I would say that microwaving is neither.
Heating with conventional methods works through heat coming outside of the food. Conduction and radiation will heat solid foods immersed in a gas or a liquid. "Moist heat" means that the liquid is water, "dry heat" that you are using another fluid to transfer heat. The distinction is useful, because with water, you 1) can't get above 100 C (even in a steamer, the steam just condenses on the food), 2) you can hydrate starches and gums, and 3) taste-carrying components are "leached" into the water by dissolving. You don't get these with air or oil.
But a microwave does not use a fluid to transfer heat. It uses pure radiation, but not in the non-penetrating infrared range the way a fire does, but in the microwave range. So it technically does not function neither like moist nor like dry heat. And in practice, the implications of neither dry nor moist heat cooking are present when you have cooked something in a microwave.
It is like trying to decide if meat is fruit or vegetable. It is neither, and microwave cooking is neither dry nor moist. If you have a source which claims that "dry" vs "moist" is an exhaustive categorization of cooking methods, it is probably older than microwave ovens, or too elitist to consider them worthy of kitchen use.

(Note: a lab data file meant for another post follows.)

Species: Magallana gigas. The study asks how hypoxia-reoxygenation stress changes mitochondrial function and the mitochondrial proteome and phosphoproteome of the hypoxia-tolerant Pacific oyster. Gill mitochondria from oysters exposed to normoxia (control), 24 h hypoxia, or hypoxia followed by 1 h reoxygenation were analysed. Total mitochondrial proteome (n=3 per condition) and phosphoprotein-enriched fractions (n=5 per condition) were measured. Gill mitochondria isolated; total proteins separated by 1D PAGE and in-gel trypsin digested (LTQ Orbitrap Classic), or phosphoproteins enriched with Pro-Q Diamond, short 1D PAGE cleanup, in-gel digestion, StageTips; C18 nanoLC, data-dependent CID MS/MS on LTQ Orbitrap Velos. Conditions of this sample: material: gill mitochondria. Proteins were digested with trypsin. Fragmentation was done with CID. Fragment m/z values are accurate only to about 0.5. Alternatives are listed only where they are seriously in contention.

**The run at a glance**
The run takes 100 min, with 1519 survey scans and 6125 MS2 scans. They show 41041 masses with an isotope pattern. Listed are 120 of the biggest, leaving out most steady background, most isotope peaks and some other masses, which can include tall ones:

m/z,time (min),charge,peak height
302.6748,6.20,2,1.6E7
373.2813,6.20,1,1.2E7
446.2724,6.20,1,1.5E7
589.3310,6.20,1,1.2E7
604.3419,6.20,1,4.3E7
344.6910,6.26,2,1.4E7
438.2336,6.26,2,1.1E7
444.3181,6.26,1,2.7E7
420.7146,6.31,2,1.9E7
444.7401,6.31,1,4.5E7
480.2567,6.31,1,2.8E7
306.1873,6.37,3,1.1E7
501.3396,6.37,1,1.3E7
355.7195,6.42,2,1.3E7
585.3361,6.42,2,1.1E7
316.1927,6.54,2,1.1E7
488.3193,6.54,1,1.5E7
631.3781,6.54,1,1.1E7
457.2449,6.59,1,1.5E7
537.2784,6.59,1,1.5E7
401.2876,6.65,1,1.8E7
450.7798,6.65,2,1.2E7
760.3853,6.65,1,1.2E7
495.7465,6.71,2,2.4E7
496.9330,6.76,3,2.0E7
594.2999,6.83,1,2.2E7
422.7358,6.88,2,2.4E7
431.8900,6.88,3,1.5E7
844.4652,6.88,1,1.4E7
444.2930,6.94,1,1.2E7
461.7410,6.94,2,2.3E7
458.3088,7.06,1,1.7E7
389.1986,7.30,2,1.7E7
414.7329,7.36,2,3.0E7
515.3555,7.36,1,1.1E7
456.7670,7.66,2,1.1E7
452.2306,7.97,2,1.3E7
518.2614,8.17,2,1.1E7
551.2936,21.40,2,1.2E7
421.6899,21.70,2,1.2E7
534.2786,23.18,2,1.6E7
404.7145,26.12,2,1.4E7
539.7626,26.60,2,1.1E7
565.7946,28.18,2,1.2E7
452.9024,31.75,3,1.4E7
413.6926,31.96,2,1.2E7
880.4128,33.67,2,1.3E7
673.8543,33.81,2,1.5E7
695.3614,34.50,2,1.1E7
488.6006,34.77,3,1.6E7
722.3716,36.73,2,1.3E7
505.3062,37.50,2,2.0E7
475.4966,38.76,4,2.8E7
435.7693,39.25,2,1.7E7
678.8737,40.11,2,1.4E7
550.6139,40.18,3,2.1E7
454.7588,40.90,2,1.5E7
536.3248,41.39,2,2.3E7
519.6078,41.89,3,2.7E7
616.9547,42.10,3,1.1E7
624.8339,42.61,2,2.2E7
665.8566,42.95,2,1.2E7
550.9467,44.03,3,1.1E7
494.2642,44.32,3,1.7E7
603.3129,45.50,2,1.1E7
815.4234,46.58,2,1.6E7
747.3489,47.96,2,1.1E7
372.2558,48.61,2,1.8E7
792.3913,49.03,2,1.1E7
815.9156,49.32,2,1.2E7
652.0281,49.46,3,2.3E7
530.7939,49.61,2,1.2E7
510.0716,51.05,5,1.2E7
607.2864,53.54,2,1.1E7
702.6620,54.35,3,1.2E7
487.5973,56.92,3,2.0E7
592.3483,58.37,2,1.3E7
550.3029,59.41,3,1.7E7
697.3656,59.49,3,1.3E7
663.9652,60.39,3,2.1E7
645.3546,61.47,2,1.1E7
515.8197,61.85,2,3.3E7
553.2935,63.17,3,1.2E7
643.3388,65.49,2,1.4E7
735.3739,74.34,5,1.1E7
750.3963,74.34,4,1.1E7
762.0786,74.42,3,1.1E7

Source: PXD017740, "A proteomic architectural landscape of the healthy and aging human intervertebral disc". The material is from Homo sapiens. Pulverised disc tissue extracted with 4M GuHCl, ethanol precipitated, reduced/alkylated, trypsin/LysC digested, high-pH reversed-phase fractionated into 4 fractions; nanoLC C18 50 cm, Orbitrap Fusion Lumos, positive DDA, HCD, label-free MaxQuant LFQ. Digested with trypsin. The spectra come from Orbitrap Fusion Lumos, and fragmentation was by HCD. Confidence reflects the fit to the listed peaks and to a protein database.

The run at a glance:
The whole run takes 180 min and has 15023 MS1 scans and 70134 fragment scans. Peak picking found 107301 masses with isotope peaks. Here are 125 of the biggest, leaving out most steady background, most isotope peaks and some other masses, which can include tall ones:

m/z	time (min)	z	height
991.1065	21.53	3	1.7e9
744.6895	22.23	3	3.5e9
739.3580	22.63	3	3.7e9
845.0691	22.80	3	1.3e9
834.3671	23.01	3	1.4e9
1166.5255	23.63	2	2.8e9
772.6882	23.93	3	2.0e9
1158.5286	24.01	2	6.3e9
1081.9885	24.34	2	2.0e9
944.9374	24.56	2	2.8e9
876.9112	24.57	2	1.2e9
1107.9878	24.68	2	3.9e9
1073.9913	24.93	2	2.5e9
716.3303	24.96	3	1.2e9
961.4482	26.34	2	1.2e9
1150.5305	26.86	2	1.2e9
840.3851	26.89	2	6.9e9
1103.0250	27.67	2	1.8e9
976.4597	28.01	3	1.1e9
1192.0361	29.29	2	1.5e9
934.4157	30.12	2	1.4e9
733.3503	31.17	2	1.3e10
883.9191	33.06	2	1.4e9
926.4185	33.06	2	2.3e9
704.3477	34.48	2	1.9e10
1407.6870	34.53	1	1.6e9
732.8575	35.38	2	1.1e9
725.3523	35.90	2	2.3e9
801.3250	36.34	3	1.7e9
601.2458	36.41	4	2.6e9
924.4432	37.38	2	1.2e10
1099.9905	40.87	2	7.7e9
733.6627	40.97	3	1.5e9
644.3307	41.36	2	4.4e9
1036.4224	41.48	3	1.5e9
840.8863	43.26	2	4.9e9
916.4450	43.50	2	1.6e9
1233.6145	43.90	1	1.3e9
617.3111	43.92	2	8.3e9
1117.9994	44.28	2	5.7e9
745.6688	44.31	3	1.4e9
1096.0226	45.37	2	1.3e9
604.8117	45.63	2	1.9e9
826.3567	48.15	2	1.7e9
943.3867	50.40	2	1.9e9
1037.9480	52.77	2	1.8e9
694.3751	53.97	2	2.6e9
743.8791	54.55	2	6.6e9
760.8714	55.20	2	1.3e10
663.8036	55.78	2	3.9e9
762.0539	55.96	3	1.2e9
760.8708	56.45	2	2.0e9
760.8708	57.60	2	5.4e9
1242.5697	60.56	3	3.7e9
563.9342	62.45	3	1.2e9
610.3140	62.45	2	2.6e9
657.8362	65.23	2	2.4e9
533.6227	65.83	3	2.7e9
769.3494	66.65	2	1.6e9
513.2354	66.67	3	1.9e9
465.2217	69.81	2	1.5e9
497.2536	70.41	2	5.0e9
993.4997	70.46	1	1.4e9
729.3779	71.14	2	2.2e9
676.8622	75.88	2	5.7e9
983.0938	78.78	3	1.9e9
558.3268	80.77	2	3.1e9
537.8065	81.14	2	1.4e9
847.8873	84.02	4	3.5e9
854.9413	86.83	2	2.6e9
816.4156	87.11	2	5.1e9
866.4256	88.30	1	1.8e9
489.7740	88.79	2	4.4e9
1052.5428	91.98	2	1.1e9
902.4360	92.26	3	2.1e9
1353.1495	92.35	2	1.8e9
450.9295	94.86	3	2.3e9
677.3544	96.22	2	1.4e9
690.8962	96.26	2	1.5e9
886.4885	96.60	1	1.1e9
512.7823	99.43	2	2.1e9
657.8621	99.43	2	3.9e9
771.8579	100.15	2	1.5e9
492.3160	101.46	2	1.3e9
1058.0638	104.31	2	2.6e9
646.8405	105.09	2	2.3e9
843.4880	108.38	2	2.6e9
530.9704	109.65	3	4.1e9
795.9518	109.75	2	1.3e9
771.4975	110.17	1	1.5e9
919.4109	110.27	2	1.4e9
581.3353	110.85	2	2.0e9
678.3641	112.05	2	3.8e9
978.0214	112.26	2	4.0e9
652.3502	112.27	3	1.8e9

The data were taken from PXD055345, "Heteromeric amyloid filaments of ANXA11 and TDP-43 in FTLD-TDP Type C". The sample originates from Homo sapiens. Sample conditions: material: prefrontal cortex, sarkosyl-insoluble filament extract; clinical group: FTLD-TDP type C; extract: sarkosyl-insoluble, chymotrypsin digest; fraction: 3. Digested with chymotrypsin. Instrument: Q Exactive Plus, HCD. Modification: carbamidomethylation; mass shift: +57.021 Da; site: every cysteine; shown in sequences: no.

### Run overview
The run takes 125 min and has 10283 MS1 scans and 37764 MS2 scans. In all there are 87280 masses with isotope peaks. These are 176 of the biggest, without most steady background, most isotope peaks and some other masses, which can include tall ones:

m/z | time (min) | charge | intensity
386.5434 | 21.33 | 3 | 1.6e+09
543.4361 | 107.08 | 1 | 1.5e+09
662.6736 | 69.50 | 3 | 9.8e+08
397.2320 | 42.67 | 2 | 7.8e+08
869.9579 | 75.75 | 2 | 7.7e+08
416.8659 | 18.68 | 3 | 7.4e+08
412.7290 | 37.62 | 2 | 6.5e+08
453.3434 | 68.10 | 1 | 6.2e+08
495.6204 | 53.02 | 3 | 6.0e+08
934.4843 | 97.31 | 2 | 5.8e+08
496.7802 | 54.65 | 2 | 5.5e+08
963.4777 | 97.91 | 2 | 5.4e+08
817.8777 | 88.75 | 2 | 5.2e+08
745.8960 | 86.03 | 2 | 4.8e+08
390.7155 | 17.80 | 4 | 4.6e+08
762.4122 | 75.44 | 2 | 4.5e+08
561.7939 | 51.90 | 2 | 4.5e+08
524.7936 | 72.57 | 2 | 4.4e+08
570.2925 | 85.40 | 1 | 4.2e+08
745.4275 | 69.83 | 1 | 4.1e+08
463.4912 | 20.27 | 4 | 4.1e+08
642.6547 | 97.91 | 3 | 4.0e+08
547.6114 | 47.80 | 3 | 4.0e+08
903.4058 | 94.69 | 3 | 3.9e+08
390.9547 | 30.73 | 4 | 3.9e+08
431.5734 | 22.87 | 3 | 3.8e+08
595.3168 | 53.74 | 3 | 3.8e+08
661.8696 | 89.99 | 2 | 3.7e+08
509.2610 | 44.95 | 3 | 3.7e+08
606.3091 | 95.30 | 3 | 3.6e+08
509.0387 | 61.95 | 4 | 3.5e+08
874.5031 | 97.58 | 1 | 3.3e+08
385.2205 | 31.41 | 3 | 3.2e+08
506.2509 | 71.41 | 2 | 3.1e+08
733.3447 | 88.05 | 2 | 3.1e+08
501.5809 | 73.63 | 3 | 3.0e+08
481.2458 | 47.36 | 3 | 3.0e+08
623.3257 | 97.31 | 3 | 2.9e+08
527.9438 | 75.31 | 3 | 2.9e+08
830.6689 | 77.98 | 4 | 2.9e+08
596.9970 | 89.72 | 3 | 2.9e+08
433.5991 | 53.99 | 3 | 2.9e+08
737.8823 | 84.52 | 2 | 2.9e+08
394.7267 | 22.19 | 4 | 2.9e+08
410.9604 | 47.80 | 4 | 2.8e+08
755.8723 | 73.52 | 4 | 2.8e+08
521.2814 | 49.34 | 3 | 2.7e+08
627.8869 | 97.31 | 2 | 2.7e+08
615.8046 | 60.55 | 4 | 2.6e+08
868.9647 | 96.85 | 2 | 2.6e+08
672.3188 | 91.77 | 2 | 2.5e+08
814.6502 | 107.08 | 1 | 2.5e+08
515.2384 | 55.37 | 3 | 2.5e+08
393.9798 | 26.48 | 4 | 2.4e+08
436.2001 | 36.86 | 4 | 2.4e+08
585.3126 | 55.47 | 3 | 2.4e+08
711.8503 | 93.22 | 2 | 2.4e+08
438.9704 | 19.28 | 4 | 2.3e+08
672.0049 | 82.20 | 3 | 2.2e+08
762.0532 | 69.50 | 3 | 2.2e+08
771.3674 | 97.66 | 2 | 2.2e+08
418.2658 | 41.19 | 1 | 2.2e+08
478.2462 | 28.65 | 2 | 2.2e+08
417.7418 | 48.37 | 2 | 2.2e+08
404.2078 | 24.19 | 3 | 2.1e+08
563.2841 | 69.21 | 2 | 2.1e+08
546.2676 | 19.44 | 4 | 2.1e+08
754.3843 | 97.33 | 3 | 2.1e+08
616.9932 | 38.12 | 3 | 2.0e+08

Added your very useful comments to your answer
"I somehow have the feeling that you are giving the distinction dry vs. moist heat more importance than it deserves. It is a convenient shorthand for throwing a few common cooking techniques together, but not very precise. If you need precision in your expression, you should be using other terms, and probably not bundling techniques at all. But to answer your comment, it is not the content of the food that counts (so the fat and water inside the chicken don't matter). If you heat chicken on a hot teflon pan without oil, it is the pan which transfers heat to the chicken, so it is dry."
"The air in a broiling appliance is still relevant. But I said that in dry heat, you get heat from outside from both convection and infrared radiation, and in a broiling oven, you just have a higher infrared-to-convection ratio of heat sources. It is still dry heat just like any other oven. And still different from a microwave, where the radiation penetrates deep into the food before starting to warm it."